Saturday, October 14, 2006

(3089/898) You can't win

203) There are really three laws that govern thermodynamics. The first law says you can't create energy; the second says you always squander some. There is a third law that says you can never cool anything to absolute zero - heat from the rest of the universe will leak in. Cynics and physics students put it like this:
  1. You can't win.

  2. You can't break even.

  3. You can't get out of the game.
Dennis Overbye
Lonely Hearts of the Cosmos (1991)

204) No one here gets out alive.
The Doors
(John Densmore, Robby Krieger, Ray Mazarek
and Jim Morrison)
"Five to One" (song) from
"Waiting for the Sun" (lp, 1968)

205) Once when a wealthy student of [theoretical physicist John Wheeler's] back in Princeton had offered to commission the university a sculpture by Henry Moore, Wheeler had visited the sculptor and been impressed by his technique. Moore's workshop, Wheeler observed, was a warehouse of shapes. The shelves were crammed with bones, stones and carvings of different shapes. When Moore was working on a piece, he would select a half a dozen or so objects whose shapes he wanted to incorporate into the sculpture and set them out on a card table where they could work their way into his subconscious. Ever since then, Wheeler has thought of himself similarly, a sculptor trying to mold a theory from a few favorite ideas. He sprinkled his office with what he called "clues", drawing and metaphors that would keep his subconscious churning.
Dennis Overbye
Lonely Hearts of the Cosmos (1991)

206) There is a philosophical principal of simplicity called Occam's razor, which holds that the least complicated answer is always the best one. [Theoretical physicist Michael] Turner had his own version of the principle, which [theoretical physicist David] Schramm quoted in a paper. "Invoking Turner's rule," he wrote, "you can invoke the tooth fairy twice."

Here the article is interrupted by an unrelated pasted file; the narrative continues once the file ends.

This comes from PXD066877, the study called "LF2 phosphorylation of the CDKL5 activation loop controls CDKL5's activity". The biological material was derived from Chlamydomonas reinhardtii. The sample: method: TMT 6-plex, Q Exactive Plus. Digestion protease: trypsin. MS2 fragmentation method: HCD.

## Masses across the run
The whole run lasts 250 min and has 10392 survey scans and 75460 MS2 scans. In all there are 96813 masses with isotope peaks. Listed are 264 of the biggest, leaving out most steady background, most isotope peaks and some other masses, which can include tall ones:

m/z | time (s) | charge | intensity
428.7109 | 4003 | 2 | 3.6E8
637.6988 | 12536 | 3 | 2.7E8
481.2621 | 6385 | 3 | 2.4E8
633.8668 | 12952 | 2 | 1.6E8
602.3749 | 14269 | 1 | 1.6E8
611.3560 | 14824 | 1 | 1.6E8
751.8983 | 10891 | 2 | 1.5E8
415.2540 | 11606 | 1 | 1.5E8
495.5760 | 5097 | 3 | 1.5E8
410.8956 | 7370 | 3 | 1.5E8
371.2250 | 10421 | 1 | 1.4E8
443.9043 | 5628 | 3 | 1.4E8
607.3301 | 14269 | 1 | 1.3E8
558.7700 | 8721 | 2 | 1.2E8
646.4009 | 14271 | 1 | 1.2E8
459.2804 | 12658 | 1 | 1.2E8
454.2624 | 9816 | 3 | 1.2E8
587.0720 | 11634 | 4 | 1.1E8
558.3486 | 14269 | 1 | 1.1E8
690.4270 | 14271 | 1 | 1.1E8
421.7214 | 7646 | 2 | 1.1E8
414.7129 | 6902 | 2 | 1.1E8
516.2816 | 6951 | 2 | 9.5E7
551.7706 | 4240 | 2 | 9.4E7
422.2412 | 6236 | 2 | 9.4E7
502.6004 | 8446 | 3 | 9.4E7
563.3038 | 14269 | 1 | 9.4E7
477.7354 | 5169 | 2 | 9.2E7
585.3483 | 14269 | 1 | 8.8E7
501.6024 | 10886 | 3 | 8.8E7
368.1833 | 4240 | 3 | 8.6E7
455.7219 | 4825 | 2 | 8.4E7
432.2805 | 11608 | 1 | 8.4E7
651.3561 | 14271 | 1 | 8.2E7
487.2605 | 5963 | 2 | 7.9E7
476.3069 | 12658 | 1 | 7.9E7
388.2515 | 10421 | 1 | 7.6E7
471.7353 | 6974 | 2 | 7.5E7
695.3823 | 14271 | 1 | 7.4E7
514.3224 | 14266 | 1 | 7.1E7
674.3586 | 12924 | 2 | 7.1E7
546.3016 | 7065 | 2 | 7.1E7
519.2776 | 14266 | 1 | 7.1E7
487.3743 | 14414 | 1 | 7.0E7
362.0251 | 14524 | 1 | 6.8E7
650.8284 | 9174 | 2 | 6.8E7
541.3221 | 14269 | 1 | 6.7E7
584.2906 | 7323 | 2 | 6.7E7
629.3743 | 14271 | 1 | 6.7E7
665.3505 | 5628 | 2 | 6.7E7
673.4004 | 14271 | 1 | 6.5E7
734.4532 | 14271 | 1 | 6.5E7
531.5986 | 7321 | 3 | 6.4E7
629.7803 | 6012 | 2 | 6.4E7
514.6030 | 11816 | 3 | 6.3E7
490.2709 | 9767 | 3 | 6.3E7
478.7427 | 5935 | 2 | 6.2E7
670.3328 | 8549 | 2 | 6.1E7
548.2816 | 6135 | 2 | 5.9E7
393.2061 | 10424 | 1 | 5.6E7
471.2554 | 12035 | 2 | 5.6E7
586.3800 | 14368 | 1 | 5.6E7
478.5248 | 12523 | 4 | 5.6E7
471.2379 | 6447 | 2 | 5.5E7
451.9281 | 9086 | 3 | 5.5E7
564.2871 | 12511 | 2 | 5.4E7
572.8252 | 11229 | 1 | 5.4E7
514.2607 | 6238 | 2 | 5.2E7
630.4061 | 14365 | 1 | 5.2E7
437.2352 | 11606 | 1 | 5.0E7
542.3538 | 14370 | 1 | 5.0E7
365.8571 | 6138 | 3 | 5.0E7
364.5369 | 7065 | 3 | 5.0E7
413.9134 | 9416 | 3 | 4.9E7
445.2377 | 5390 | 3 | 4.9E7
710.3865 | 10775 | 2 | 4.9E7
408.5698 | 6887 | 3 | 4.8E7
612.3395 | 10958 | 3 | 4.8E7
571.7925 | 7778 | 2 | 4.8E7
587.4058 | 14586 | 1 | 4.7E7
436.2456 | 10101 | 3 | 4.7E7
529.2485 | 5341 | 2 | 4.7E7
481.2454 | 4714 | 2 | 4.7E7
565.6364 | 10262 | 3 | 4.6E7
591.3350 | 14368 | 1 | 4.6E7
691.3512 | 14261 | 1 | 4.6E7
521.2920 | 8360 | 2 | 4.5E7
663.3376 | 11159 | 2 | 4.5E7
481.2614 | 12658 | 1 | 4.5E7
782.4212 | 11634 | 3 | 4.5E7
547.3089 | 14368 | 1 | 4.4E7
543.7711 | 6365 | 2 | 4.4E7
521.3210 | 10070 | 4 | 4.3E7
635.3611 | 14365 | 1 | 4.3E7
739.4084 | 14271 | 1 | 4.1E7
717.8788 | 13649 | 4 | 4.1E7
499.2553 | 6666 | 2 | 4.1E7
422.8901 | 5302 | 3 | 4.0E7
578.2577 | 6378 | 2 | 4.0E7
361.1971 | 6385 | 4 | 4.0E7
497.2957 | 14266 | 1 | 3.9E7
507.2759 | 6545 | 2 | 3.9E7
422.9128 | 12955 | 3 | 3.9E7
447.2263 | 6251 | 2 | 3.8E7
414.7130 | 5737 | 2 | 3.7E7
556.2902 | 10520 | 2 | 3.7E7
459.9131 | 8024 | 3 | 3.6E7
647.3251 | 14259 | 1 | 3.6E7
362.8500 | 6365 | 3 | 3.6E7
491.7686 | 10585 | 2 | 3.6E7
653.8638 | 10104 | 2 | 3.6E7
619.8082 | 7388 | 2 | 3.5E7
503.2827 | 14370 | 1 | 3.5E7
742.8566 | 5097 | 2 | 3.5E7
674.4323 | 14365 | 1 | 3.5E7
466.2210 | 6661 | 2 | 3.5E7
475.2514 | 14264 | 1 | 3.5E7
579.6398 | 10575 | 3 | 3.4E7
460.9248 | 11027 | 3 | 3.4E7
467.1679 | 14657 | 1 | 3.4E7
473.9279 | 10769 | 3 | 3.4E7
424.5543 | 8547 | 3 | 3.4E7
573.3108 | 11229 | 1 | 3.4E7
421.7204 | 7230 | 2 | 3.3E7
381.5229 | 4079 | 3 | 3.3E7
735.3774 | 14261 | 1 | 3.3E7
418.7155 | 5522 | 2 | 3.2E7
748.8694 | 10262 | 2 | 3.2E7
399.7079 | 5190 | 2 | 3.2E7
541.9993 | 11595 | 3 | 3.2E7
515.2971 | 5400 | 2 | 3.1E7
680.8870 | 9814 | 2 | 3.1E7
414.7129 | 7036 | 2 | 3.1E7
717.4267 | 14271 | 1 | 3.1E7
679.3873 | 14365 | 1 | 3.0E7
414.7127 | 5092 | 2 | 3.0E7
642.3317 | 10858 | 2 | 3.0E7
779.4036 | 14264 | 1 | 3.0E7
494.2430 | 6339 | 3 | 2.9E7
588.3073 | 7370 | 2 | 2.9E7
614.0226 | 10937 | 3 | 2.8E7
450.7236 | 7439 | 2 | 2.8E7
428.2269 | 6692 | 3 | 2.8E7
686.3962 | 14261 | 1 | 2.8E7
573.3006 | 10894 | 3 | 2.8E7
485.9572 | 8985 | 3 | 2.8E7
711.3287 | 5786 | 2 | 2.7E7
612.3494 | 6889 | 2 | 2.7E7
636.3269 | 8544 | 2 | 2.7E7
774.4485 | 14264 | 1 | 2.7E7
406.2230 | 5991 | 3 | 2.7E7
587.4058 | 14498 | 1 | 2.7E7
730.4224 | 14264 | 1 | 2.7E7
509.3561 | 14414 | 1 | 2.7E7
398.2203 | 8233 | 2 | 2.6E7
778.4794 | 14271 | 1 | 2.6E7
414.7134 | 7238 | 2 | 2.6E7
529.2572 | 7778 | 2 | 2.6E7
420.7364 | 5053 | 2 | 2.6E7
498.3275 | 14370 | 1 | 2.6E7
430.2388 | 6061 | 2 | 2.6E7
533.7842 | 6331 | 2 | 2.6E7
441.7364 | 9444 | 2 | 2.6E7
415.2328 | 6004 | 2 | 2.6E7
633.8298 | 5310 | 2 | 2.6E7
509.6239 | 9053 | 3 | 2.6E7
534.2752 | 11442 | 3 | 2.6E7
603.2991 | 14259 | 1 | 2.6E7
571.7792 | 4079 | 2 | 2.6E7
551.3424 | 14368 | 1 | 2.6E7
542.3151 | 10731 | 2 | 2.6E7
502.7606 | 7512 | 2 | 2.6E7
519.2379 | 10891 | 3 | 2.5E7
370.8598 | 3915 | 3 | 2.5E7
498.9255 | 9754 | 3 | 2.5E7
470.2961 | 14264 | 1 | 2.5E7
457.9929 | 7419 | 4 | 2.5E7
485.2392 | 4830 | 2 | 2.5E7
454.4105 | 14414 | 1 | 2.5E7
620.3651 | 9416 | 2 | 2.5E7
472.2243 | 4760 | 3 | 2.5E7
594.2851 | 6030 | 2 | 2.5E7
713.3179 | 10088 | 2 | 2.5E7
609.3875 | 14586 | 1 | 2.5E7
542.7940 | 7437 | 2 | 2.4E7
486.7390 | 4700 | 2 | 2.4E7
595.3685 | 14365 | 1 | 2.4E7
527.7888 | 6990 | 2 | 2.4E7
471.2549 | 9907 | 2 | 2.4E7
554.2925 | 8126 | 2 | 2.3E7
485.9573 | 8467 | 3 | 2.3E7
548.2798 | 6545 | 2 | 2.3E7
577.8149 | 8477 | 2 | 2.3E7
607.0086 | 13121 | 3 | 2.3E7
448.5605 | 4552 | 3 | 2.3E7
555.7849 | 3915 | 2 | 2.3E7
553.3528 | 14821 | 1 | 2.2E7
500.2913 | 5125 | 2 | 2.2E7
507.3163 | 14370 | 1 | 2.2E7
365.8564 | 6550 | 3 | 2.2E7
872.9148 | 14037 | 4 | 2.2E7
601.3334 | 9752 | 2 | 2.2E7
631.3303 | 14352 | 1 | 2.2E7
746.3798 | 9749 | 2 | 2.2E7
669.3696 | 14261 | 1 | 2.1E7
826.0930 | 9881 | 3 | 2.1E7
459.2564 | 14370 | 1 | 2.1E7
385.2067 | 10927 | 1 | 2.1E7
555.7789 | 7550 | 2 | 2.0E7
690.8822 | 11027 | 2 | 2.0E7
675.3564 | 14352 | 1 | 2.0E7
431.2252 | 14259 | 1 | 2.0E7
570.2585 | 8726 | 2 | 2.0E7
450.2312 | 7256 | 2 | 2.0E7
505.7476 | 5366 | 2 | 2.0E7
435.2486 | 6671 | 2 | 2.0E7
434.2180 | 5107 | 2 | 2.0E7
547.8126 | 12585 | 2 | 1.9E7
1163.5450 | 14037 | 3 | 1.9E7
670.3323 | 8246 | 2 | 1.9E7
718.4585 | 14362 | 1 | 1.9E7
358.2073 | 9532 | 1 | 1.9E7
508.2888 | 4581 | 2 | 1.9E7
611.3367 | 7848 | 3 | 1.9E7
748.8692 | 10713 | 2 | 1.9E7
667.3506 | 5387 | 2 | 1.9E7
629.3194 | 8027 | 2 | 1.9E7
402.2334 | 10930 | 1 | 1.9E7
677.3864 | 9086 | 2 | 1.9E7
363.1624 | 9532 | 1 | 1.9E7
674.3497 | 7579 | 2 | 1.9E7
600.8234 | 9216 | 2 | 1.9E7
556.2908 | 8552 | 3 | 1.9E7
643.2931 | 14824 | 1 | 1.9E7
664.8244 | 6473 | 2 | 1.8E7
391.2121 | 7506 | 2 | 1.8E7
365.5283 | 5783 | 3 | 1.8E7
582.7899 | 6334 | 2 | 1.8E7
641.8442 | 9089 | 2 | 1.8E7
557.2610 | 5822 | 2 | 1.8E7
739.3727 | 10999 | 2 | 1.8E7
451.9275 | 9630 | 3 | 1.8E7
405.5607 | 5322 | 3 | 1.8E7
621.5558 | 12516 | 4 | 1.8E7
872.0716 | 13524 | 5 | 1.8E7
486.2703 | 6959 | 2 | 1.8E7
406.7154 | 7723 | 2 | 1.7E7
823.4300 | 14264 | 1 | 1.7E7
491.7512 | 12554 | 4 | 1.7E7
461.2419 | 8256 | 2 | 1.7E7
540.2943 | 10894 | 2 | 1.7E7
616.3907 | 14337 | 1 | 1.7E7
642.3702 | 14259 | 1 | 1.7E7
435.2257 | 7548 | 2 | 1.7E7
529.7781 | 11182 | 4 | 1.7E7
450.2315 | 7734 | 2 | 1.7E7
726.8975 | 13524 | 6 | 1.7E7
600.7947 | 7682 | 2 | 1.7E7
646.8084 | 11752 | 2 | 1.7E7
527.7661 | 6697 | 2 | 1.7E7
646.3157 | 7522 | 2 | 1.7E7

Dennis Overbye
Lonely Hearts of the Cosmos (1991)

Note: "3089/898" is the designation I've given to the project of posting all my collected quotes, excerpts and ideas (3089 of them) in the remaining days of the Bush administration (of which there were 898 left when I began).

As of today, there are 829 days remaining in the administration of the worst President ever.

Ed Fitzgerald | 10/14/2006 09:09:00 PM | | | | GO: TOP OF HOME PAGE


Blaming Dems for Foleygate

One of the Republicans' push-back strategies to fight off the effects of the Foleygate scandal is to blame it on Democrats. That there's entirely no evidence for Democratic malfeasance is irrelevant to them, as is the fact that these claims come only from the GOP and their political allies on the right -- obviously extremely partisan sources. It's not a meme that's catching on, though, as the following poll result shows.

This is from Fox News (as reported on Polling Report) so, of course, it's framed in a way that's most likely to spread the "blame the Democrats" meme and get the results that the right-wing desires -- for one thing, they ask if Democrats are to blame for the scandal (and its timing) before they ask if Republicans are to blame. As might be expected, such a quasi "push-poll" technique looks like it has some success, as a large percentage of respondents blame Democrats -- but, as it turns out, an even larger percentage blame Republicans:
FOX News/Opinion Dynamics Poll. Oct. 10-11, 2006. N=900 likely voters nationwide. MoE ± 3.

"As you may know, Florida Republican Congressman Mark Foley recently resigned as a result of reports of inappropriate behavior toward teenagers working on Capitol Hill.

"Do you think Democrats in Congress knew about Rep. Foley's inappropriate behavior and intentionally waited until close to the election to release the information to try to damage Republicans?"

                 Yes    No  Unsure   
% % %
10/10-11/06 49 34 18
"Do you think Republicans in Congress knew about Rep. Foley's inappropriate behavior and intentionally failed to take action to try to protect Foley's seat in Congress?"

                 Yes    No  Unsure   
% % %
10/10-11/06 66 21 14

Probably the operative factor in the first in that people generally blame Congress, and anyone connected to it, for not regulating itself as it should, but the operative factor in the second may be that they actually do understand who runs Congress.

Ed Fitzgerald | 10/14/2006 04:09:00 AM | | | | GO: TOP OF HOME PAGE


Looking at presidential approval graphs

I found it interesting that in looking at Charles Franklin's presidential approval graphs from FDR on, the president whose graph looks most similar to Bush's is Truman. It's got a number of upward spikes superimposed on a basic downward trend, just like Bush's, but it gets even lower than Bush's has (so far), down to almost 20 percent.